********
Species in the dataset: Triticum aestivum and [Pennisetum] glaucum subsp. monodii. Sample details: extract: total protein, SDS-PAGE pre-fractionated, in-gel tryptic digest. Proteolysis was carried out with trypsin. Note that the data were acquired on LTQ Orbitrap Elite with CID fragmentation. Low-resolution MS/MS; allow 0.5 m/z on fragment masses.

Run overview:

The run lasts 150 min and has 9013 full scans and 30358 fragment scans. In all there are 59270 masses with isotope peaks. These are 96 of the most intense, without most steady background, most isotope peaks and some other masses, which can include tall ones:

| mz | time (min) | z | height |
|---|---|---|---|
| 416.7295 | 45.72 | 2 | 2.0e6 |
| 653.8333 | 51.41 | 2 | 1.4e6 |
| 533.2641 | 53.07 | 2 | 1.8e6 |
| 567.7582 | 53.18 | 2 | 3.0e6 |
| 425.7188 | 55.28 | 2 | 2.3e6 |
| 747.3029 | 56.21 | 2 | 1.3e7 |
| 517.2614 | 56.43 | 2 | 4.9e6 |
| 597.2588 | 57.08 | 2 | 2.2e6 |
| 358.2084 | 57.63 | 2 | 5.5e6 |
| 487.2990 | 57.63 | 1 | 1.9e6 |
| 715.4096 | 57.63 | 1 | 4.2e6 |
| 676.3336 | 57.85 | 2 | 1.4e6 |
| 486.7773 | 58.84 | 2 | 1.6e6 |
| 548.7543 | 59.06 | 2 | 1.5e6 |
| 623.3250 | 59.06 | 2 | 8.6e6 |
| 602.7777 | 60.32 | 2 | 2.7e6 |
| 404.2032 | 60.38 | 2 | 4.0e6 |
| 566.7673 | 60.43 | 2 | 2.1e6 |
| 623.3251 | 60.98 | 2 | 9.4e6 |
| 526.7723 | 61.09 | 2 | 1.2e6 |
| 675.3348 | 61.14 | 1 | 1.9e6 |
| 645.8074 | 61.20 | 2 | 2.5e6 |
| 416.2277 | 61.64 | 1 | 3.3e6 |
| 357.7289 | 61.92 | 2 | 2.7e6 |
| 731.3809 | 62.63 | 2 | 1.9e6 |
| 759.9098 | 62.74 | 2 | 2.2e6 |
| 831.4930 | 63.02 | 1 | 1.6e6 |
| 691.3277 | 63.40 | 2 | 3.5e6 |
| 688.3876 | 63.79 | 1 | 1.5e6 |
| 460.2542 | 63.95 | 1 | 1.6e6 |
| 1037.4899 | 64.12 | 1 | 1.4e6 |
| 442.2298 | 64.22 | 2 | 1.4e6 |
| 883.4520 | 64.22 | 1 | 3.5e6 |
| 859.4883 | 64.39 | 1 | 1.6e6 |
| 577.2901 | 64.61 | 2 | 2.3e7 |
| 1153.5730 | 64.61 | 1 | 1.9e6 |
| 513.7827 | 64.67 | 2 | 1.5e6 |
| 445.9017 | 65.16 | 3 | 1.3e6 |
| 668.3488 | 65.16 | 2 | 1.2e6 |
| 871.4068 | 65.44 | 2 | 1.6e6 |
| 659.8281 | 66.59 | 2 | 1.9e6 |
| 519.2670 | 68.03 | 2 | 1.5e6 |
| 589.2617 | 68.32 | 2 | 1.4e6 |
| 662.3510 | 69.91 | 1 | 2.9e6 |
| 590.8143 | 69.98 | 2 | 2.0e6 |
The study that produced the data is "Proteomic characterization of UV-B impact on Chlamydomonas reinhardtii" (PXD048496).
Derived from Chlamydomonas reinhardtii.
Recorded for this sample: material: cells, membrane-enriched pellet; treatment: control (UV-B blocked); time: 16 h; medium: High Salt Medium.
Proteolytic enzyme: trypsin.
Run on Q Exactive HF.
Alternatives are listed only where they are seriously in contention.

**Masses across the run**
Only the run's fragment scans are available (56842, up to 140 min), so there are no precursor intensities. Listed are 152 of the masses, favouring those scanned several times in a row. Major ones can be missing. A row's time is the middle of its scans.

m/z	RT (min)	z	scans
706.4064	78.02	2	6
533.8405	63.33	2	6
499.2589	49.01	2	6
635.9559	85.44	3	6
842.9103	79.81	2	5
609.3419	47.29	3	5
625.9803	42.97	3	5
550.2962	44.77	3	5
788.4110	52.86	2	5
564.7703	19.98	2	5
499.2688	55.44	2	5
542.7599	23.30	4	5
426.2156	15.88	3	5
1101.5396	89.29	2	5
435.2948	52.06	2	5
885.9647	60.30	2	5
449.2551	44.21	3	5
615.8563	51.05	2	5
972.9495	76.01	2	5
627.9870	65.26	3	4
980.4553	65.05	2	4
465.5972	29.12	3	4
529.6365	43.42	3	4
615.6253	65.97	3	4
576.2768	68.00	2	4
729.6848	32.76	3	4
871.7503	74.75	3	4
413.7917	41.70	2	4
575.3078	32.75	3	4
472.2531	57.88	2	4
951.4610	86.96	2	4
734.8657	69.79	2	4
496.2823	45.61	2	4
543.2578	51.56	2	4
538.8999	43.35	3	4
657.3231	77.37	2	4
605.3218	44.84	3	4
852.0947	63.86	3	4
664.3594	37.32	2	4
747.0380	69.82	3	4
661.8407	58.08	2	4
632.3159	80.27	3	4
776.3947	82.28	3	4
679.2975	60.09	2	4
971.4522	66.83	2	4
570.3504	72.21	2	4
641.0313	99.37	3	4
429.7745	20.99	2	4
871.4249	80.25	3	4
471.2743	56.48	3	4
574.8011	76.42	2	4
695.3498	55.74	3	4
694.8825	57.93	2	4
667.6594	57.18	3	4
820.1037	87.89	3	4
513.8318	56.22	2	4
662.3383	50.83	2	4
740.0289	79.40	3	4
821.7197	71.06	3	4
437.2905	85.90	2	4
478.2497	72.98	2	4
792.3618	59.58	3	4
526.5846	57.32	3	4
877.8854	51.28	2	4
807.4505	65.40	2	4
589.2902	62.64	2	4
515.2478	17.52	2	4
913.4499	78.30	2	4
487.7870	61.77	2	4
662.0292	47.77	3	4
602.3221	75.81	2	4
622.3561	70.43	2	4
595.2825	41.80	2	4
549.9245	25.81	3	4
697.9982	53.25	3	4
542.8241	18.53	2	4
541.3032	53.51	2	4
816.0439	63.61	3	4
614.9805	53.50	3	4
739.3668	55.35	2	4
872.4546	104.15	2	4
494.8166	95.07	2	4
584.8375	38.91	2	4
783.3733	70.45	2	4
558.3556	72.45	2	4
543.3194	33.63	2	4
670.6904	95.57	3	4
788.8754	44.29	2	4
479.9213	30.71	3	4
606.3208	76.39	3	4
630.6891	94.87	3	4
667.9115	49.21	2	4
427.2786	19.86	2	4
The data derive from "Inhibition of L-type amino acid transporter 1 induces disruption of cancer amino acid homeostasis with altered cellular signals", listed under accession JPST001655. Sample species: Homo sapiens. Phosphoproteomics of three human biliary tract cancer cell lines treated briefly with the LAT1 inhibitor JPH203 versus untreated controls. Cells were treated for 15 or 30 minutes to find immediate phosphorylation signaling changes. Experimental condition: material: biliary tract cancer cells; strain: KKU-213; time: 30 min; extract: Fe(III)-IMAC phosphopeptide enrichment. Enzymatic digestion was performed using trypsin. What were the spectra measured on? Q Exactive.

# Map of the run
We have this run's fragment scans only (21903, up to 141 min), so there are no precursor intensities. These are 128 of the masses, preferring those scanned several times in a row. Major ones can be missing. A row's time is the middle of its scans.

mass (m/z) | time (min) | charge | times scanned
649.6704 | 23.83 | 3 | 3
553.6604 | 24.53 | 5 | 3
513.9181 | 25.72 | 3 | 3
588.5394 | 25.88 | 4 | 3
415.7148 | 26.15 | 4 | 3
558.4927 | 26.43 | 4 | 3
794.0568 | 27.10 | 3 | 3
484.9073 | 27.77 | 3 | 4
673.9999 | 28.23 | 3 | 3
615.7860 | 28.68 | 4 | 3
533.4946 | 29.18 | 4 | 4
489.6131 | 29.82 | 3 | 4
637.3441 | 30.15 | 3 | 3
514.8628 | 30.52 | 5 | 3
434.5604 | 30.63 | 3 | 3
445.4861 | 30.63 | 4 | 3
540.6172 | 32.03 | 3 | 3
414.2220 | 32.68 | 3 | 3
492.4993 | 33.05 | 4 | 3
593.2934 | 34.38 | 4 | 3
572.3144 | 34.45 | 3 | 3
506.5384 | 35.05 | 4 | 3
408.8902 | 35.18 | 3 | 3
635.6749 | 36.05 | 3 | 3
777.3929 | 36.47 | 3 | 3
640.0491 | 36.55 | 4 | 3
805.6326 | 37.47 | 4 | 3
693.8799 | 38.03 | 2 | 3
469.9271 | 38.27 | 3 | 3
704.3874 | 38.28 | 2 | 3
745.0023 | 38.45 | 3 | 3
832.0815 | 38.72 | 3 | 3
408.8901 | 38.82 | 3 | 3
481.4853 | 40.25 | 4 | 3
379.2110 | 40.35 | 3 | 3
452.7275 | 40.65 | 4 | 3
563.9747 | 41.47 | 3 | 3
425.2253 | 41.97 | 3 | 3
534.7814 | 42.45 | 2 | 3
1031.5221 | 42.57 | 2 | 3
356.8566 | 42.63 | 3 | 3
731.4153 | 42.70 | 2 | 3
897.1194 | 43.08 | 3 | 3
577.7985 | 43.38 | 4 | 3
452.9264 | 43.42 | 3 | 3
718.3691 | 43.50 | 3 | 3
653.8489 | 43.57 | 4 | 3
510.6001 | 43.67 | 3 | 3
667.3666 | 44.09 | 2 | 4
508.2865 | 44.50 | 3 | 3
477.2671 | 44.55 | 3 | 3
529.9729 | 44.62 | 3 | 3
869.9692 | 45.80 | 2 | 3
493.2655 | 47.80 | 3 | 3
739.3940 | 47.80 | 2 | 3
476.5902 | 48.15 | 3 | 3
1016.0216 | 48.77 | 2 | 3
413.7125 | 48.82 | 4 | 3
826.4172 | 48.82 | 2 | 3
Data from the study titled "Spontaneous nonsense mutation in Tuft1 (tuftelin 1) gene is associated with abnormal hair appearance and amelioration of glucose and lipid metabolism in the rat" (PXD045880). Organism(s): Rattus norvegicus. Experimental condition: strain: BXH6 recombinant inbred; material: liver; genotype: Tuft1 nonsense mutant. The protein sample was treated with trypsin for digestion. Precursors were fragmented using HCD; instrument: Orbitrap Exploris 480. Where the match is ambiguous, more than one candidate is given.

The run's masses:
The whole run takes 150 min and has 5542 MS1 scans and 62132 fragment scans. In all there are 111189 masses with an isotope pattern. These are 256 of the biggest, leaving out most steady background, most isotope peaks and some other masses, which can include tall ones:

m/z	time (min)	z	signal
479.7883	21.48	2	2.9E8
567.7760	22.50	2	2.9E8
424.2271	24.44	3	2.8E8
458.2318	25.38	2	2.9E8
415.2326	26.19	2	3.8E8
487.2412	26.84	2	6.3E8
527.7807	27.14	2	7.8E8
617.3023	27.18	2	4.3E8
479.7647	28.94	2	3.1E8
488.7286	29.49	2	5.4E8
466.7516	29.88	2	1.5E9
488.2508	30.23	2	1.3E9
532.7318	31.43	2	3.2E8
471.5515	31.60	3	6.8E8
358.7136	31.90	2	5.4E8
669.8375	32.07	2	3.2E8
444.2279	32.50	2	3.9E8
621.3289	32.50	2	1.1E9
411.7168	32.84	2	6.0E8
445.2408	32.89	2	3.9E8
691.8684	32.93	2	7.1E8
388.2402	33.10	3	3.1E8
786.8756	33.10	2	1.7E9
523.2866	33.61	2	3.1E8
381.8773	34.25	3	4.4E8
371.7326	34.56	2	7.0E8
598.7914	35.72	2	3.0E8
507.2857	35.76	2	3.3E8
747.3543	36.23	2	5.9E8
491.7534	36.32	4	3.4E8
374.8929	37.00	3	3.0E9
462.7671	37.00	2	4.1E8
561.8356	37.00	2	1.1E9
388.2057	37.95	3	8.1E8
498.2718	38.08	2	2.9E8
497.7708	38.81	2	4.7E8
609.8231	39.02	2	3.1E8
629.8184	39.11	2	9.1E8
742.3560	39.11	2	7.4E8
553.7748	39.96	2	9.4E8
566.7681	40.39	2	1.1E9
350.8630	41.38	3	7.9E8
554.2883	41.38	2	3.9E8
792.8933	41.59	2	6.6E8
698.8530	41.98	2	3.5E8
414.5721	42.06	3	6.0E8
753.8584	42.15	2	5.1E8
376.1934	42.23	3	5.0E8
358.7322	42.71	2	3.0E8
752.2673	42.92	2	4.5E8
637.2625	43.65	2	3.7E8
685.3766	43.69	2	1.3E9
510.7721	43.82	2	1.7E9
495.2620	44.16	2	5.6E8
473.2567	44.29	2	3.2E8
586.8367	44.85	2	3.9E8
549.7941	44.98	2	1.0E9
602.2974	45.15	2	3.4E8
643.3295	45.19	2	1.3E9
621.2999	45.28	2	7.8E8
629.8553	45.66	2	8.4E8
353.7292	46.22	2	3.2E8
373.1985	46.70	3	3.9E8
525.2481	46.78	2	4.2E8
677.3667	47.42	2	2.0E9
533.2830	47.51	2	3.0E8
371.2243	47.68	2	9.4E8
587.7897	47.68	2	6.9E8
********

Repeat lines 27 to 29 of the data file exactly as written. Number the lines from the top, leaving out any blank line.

| 645.8074 | 61.20 | 2 | 2.5e6 |
| 416.2277 | 61.64 | 1 | 3.3e6 |
| 357.7289 | 61.92 | 2 | 2.7e6 |